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Understanding Terpenes: Myrcene

Myrcene Terpene Cannabis Now
OG Kush/Photo Gabe Perry for Cannabis Now


Understanding Terpenes: Myrcene

A deeper look into terpenes, the fragrant oils and powerful compounds that boost the healing potential of cannabis.

People that love to eat mangoes might think that they enjoy the sweet, tropical fruit just for its inimitable flavor and unmatched juiciness, but there’s something else that might be making them feel good after eating it — a potent terpene called myrcene. Also found naturally in different herbs and plants like basil, lemongrass, eucalyptus, bay leaves, thyme, ylang-ylang, verbena and even hops (the primary herb that gives beer its distinct flavor profile), myrcene is known for its ability to calm and relax both the body and the mind. It has a signature spicy, earthy, musky scent that sometimes smells similar to cloves, with a mildly sweet flavor profile that can vary from strain to strain.

According to Steep Hill Labs, consuming cannabis that possesses myrcene levels above 0.5 percent often results in what’s been affectionately referred to as “couch lock,” a very deep state of relaxation where you’re unmotivated to do much more than chill out on the couch and take a nap. “Couch lock” is a usually considered a common effect of indica-dominant strains of cannabis, whereas sativa-dominant strains normally contain less than 0.5 percent myrcene, and are known more for their uplifting, energizing effects.

A Swiss study showed that myrcene is the terpene that expresses itself most abundantly in cannabis. It can make up almost 50 percent of the total value of terpenes in a cannabis plant — more than any other plant or herb. This is good news considering that another study published in the British Journal of Pharmacology showed that myrcene is such a powerful terpene that it often has a similarly powerful effect as a cannabinoid, and has enhanced effects when combined with THC and CBD.

One of the 10 primary terpenes found in cannabis, myrcene is the most common. It has been shown to have great healing potential as a powerful antibiotic, antimutagenic and an effective analgesic and muscle relaxant. Its signature sedative effects make it an excellent strain for people who suffer from sleep disorders like insomnia. In addition, its anti-inflammatory properties help with relieving pain and bodily discomfort and has even been shown to be an effective anti-proliferative against cell mutations that could cause cancer.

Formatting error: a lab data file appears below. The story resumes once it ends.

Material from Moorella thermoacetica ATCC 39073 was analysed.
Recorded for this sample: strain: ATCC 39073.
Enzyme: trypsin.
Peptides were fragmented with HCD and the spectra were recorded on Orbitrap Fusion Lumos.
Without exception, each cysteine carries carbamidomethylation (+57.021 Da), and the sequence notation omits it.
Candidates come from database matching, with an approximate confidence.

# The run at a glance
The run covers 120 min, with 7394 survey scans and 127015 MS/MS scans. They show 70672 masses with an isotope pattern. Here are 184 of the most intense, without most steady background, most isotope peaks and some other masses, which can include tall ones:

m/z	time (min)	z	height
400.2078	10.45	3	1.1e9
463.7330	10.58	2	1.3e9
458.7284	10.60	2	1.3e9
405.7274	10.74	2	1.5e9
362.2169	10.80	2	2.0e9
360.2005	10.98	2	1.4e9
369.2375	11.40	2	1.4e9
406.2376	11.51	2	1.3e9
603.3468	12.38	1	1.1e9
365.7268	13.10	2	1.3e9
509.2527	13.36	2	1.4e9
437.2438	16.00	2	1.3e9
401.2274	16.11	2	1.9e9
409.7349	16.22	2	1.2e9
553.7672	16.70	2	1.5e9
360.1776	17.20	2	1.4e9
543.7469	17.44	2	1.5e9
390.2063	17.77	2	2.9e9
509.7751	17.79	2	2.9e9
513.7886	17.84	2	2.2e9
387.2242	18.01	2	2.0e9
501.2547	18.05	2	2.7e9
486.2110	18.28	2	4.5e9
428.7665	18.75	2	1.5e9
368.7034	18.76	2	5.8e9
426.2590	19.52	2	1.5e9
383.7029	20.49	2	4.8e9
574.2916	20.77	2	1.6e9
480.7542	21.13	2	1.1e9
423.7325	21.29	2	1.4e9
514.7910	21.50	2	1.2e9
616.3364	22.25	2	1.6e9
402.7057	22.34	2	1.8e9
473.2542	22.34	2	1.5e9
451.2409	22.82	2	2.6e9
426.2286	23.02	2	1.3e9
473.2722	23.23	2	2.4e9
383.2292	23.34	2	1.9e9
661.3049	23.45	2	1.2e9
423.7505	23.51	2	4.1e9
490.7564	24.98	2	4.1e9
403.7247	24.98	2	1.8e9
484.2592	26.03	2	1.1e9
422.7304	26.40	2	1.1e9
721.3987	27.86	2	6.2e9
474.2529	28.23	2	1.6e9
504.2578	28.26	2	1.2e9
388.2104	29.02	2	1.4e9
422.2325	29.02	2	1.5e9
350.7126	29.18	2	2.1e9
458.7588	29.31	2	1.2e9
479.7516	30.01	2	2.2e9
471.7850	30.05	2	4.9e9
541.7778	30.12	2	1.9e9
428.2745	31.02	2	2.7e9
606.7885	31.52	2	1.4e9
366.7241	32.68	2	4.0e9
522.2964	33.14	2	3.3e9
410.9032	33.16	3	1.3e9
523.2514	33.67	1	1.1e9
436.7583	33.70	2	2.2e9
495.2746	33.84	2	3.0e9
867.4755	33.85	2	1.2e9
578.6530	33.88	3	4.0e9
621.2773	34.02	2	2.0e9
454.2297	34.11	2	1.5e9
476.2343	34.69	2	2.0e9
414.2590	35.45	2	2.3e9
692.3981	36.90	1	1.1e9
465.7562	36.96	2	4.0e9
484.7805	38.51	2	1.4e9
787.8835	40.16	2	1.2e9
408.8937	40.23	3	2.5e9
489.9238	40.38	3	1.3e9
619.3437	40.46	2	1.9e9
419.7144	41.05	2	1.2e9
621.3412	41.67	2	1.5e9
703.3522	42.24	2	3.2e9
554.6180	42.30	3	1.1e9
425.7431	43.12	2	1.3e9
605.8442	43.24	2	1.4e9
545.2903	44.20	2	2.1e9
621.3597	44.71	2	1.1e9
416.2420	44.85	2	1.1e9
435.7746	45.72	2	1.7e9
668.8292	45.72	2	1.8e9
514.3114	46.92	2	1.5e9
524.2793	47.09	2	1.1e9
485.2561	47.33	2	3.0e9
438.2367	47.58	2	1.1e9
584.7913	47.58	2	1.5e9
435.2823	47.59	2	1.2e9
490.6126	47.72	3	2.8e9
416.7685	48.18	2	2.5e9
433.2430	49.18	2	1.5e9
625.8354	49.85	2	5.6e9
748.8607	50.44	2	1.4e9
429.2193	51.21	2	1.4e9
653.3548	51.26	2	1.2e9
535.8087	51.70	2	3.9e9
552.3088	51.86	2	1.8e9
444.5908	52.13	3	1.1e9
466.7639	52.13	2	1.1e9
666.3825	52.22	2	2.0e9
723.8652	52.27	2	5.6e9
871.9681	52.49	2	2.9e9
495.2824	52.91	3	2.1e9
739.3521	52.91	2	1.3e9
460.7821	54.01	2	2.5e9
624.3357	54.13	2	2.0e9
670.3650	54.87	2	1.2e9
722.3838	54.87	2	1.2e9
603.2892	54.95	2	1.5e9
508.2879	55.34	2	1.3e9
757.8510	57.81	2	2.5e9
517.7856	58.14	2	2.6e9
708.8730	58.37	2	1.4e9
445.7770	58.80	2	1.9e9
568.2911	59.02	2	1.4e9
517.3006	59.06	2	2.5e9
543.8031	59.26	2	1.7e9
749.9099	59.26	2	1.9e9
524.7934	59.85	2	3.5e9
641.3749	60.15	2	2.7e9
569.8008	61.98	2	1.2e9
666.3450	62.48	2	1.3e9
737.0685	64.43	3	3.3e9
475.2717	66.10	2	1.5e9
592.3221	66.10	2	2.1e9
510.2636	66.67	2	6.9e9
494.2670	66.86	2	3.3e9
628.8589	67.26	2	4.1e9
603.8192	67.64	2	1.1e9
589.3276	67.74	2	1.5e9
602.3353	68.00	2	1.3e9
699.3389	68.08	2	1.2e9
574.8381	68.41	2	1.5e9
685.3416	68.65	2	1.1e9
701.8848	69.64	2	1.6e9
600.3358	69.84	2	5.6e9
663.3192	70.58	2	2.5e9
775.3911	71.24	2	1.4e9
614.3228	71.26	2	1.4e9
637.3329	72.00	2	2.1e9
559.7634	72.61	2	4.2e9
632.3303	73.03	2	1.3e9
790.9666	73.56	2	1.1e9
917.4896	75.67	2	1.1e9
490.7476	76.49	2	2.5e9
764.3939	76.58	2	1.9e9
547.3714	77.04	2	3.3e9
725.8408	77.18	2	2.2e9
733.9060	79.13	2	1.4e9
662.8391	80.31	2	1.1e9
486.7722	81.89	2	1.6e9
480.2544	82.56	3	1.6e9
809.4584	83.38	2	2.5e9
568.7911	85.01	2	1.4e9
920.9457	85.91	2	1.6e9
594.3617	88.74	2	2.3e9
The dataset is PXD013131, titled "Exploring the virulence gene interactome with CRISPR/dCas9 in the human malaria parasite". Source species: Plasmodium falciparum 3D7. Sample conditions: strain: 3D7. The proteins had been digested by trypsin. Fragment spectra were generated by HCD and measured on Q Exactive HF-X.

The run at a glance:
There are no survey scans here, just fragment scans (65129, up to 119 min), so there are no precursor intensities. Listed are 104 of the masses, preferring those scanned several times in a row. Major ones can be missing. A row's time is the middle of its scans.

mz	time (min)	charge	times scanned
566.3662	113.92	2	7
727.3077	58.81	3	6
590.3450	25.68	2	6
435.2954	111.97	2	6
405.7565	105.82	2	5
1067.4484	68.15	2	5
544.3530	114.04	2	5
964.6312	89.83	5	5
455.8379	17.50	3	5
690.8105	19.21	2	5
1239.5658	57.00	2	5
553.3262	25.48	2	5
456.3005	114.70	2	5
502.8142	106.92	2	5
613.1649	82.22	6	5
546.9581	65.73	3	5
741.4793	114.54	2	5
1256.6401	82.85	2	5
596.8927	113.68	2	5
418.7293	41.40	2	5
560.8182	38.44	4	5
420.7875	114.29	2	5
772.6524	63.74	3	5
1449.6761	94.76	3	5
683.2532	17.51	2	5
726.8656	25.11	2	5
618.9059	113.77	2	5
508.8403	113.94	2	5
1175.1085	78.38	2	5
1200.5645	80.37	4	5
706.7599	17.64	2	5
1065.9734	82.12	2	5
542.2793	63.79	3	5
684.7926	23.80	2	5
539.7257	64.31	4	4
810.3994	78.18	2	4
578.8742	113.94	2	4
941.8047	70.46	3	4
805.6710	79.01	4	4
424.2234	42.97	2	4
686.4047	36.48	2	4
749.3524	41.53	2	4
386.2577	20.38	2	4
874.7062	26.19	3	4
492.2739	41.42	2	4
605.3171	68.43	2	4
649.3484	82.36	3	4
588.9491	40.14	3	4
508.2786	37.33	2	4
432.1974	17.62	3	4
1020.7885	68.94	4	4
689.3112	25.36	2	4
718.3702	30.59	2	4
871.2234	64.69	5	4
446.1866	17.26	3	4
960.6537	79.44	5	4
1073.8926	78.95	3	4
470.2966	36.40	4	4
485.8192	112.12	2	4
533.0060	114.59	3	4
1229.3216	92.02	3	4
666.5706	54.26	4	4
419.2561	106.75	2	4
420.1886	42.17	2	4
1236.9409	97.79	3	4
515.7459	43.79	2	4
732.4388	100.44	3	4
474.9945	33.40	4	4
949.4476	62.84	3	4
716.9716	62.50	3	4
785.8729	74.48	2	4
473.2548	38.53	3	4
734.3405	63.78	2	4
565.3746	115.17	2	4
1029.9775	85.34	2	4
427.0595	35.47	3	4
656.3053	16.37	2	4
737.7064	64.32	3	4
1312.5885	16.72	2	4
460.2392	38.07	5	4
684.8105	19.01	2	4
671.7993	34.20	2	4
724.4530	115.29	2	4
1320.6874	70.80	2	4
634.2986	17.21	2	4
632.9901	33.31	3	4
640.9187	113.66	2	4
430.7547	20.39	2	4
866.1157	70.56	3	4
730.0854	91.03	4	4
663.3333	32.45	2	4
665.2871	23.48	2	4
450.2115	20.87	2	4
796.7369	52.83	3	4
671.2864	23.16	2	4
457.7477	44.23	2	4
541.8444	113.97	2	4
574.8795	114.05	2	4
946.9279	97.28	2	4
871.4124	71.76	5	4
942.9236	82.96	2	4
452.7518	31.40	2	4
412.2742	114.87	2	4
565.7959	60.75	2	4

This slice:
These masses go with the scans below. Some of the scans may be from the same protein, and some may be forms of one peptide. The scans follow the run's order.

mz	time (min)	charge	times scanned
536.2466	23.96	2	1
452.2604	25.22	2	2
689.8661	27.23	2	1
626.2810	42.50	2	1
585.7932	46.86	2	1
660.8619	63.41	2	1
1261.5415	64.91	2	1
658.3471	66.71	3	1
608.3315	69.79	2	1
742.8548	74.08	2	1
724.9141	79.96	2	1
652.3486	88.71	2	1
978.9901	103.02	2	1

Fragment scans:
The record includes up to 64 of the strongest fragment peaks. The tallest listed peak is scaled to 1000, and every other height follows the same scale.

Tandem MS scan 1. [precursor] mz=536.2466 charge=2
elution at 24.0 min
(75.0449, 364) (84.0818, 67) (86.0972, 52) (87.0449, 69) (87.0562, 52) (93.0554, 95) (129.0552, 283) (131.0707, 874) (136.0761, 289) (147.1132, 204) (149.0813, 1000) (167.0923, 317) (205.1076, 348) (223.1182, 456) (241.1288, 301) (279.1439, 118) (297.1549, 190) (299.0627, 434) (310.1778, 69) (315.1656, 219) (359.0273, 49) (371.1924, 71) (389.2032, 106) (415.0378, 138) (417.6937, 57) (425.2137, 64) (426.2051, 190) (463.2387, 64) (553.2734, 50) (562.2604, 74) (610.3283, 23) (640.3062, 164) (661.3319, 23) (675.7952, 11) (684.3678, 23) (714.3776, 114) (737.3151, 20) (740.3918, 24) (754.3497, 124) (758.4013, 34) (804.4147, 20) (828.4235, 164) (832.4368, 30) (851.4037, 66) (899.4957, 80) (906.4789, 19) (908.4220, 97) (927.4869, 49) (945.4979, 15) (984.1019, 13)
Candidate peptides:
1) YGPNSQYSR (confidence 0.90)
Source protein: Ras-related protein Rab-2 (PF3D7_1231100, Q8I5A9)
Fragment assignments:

Myrcene is essential in the formation other terpenes that are also found in cannabis geraniol and linalool.

Indica-dominant strains like Pure Kush (a super potent indica strain that will whisk away body pain and lull you into sleep) or Grape Ape (an indica strain that can reduce stress and depression) often have higher levels of myrcene. But the terpene can also be found in other hybrid strains like Mango Kush (a calming hybrid strain that makes you feel euphoric and serene), OG Kush (an euphoria-inducing hybrid strain that’s good for a carefree way to wind down) and White Widow (an earthy hybrid strain that will give you a energizing yet calming boost).

Another interesting thing about myrcene is that the rumor about eating mangoes before smoking to not only make the effects come on quicker, but maximize the high is actually true. Steep Hill Labs notes that “myrcene has been shown to increase the maximum saturation level of the CB1 receptor, allowing for a greater maximum psychoactive effect. For most people, the consumption of a fresh mango, 45 minutes before inhaling cannabis, will result in a faster onset of psychoactivity and greater intensity.”

Just make sure you’re eating the fruit and not just drinking juice for the best possible results.

TELL US, have you tried any of the strains that contain myrcene? Which is your favorite?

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